Kidney Cancer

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Kidney cancer (renal cell carcinoma) is a dangerous malignant tumor growing from the kidney tubules. These tubules are small channels allowing the flow of filtrated urine. The kidney cancer is also historically known as the Grawitz tumor.


The causes of this cancer are unclear. There is a probable influence of genetics as the tumor may have a familial occurrence. In addition, it is assumed that smoking, obesity and chronic untreated hypertension damaging the kidneys also increase the risk of tumor.


Kidney cancer must be regarded as extremely dangerous. The first reason is that the tumor has initially no symptoms and it is often diagnosed when it is too late. Sometimes, blood in urine can be found and a painless lump in the abdomen may be palpated when there is a large tumor mass. However, the tumor is frequently just an incidental finding during a routine abdominal ultrasound.


Advanced stages may cause abdominal pain due to the growth of the tumor mass and also symptoms of metastatic spread such as the weight loss, night sweats, loss of appetite, slightly elevated temperature and others. Kidney cancer (similarly to melanoma) has quite unpredictable behavior and it may metastasize very early and practically anywhere. The most frequent targets of metastases are lungs, bones and brain. Symptoms are particularly frequent in bone metastases that manifest with bone pain and pathologic fractures.


The early stage can be incidentally found by abdominal ultrasound, thanks to visible blood in urine, or by finding trace amount of blood by urinalysis. Local extent of the tumor, its relationship to adjacent anatomical structures and presence of metastases can be evaluated by computed tomography. Definitive confirmation of the tumor and its histological attributes is possible after histological examination from the tissue obtained by surgery.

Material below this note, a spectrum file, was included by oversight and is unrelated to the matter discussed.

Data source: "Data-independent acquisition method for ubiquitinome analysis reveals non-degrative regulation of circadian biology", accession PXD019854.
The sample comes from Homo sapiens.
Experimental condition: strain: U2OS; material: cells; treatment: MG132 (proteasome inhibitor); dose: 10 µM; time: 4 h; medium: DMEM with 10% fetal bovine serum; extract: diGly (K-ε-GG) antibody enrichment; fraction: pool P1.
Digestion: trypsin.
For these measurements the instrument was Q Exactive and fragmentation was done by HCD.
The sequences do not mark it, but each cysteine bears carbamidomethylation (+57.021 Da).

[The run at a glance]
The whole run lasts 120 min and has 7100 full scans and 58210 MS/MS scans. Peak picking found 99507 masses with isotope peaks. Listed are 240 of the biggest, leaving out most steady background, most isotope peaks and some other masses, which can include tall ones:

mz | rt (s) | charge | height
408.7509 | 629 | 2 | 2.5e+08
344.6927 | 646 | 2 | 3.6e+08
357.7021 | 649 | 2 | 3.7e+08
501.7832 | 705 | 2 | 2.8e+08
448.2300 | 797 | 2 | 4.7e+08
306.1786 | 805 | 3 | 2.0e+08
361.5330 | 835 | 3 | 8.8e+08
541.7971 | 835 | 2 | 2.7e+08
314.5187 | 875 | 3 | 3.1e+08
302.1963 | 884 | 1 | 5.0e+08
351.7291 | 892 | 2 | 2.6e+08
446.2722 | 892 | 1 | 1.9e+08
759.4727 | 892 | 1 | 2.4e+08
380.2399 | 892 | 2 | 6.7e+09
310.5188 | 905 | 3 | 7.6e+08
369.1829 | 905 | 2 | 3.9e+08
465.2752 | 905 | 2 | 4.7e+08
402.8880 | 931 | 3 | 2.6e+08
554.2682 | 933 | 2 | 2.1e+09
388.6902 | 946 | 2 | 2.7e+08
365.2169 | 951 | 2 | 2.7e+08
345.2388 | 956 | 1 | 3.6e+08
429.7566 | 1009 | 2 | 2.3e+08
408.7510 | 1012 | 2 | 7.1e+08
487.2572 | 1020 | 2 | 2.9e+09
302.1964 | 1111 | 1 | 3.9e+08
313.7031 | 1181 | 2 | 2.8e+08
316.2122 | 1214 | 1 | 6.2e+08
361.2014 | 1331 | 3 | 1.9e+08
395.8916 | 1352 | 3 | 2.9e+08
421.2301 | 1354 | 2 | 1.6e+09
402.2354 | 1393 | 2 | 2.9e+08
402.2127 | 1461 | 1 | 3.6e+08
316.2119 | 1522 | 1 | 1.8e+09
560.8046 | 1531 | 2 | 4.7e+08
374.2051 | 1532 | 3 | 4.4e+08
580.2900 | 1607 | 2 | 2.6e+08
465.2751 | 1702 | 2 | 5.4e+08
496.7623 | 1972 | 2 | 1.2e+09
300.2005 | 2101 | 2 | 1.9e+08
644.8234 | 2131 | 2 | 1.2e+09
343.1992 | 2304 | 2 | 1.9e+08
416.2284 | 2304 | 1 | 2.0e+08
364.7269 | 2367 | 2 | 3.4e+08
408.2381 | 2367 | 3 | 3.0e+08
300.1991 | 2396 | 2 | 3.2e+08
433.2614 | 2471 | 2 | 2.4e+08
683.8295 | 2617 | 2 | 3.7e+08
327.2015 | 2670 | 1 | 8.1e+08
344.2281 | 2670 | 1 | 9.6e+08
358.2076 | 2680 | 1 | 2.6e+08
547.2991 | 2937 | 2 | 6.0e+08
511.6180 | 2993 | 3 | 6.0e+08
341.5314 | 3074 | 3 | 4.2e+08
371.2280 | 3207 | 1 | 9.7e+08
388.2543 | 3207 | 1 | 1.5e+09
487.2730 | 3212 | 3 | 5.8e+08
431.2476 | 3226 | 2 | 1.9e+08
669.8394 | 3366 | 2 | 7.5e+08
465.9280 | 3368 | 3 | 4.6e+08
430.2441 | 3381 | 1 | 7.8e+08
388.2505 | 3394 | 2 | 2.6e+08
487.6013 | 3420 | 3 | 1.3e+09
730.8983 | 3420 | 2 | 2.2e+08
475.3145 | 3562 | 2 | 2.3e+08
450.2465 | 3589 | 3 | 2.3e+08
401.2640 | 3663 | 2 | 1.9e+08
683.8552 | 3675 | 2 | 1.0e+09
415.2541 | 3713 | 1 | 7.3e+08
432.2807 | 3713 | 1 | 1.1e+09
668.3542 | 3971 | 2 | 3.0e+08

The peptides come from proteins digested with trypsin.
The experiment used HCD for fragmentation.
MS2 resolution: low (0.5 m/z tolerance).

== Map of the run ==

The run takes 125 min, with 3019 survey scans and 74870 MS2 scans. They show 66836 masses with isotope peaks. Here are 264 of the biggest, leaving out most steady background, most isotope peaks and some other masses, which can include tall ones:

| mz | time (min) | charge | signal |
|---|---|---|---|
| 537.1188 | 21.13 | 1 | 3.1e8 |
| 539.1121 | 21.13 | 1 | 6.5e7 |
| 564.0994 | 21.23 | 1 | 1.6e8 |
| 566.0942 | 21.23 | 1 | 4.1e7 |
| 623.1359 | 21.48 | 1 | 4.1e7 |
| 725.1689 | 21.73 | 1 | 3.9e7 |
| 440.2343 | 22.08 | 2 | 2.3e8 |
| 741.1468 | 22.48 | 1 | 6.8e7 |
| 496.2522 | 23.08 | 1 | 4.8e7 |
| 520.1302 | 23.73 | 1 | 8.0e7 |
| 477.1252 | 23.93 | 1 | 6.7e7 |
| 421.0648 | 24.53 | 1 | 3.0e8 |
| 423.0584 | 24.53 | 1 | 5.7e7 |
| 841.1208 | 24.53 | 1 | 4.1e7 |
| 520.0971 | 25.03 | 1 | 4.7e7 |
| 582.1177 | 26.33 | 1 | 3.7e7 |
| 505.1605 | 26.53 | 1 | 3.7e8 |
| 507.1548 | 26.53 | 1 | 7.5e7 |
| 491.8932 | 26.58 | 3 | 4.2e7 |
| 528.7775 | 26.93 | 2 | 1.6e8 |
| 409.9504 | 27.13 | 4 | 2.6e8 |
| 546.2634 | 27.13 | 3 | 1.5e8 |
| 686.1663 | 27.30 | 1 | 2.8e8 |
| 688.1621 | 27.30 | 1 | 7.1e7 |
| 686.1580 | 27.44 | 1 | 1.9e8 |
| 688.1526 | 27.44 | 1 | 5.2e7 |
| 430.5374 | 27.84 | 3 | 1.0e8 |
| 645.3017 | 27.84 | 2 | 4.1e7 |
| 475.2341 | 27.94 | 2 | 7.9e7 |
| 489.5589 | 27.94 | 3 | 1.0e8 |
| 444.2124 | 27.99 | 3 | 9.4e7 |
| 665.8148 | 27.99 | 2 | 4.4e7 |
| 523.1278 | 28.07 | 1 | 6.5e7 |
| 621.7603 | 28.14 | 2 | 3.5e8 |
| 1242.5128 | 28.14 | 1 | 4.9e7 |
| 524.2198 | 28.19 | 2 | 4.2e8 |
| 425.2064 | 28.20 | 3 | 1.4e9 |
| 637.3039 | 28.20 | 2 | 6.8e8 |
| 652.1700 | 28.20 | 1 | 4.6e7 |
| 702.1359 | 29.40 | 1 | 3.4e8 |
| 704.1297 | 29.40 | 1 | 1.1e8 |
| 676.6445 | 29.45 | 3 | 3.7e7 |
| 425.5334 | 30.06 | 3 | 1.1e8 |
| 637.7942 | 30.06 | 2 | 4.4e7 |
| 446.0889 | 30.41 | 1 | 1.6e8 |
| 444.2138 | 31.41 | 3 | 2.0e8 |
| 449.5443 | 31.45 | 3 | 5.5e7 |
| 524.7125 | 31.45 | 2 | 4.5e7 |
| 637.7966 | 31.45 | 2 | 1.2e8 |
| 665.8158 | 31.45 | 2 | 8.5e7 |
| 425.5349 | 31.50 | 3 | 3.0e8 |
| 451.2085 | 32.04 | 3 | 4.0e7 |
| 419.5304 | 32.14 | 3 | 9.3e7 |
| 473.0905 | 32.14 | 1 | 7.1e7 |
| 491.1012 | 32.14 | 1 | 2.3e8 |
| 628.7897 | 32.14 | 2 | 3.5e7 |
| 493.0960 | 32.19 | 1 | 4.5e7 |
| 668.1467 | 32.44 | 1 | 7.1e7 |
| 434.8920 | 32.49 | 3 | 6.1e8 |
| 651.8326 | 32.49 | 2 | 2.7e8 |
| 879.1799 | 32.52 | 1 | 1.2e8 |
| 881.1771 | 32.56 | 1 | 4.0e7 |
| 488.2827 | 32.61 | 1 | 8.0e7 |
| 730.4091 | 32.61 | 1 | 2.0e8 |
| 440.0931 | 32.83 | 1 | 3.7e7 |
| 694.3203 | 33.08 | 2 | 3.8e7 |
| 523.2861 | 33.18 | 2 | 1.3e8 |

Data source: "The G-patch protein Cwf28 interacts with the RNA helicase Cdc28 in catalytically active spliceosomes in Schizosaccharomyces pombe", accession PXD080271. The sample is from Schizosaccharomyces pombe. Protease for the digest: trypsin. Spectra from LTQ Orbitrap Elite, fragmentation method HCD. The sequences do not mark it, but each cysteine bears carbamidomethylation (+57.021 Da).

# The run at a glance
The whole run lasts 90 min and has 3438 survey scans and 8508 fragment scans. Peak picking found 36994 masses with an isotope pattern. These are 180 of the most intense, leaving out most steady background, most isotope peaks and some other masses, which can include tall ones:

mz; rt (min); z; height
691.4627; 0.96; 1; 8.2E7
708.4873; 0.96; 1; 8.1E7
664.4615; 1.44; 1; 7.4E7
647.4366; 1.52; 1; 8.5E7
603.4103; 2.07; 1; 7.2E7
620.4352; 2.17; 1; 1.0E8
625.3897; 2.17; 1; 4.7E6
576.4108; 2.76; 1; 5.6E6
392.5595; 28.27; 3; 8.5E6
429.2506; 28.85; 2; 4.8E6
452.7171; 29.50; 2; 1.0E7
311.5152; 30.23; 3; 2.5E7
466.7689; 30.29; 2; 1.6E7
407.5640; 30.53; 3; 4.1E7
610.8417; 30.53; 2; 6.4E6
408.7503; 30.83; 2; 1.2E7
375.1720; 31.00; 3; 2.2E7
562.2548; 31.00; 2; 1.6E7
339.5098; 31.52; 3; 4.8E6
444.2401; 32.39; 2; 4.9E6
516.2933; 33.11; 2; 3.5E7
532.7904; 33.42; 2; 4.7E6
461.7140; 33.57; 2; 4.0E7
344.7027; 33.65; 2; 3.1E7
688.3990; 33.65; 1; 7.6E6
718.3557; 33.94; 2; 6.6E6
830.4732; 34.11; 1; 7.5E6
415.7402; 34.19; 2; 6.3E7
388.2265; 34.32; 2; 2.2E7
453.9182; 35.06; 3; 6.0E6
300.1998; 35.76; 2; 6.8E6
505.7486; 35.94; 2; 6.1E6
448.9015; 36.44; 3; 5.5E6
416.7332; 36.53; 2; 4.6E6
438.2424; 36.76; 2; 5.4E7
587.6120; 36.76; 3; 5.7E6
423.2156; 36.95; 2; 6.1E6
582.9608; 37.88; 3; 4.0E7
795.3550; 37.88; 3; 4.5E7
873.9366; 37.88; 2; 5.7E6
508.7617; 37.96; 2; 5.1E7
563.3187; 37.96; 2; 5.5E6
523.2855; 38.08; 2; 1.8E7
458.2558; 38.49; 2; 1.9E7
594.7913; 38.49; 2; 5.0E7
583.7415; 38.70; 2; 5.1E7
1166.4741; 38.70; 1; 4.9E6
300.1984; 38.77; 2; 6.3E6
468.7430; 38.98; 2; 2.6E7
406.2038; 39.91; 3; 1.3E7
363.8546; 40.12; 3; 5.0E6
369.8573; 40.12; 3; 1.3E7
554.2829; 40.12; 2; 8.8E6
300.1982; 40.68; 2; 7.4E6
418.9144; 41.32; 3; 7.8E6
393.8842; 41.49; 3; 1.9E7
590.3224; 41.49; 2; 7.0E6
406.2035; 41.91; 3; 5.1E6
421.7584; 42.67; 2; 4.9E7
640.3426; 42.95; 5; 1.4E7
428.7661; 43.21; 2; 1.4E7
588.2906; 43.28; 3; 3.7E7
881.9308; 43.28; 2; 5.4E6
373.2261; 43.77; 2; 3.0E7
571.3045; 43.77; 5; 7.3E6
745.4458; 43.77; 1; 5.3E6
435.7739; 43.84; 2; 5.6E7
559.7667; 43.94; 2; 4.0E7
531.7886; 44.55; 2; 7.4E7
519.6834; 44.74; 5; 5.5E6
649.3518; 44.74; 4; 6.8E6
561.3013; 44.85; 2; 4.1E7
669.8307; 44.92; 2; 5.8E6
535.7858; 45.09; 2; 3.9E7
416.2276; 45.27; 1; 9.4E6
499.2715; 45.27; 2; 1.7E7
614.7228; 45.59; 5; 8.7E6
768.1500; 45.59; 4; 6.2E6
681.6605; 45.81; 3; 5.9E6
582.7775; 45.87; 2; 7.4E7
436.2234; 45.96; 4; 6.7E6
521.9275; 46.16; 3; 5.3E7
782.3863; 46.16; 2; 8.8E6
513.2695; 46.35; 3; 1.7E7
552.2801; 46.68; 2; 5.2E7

The only possible prevention is to avoid smoking and chronic excessive intake of alcohol. A regular preventive examination by general practitioner with routine basic urinalysis is also advisable.


Surgical intervention is the main option. The tumor mass must be removed, usually together with the affected kidney (nephrectomy). Kidney cancer in late stage with presence of distant metastases can be treated by chemotherapy or biological treatment*, but the outcome is very poor and the chance of long-term survival low.


* In this context, the term biological treatment means administration of special substances that prevent the tumor from creating its own blood vessels. This disrupts the nutrition of the tumor tissue and blocks its growth.

Jiri Stefanek, MD  Author of texts: Jiri Stefanek, MD
 Sources: basic text sources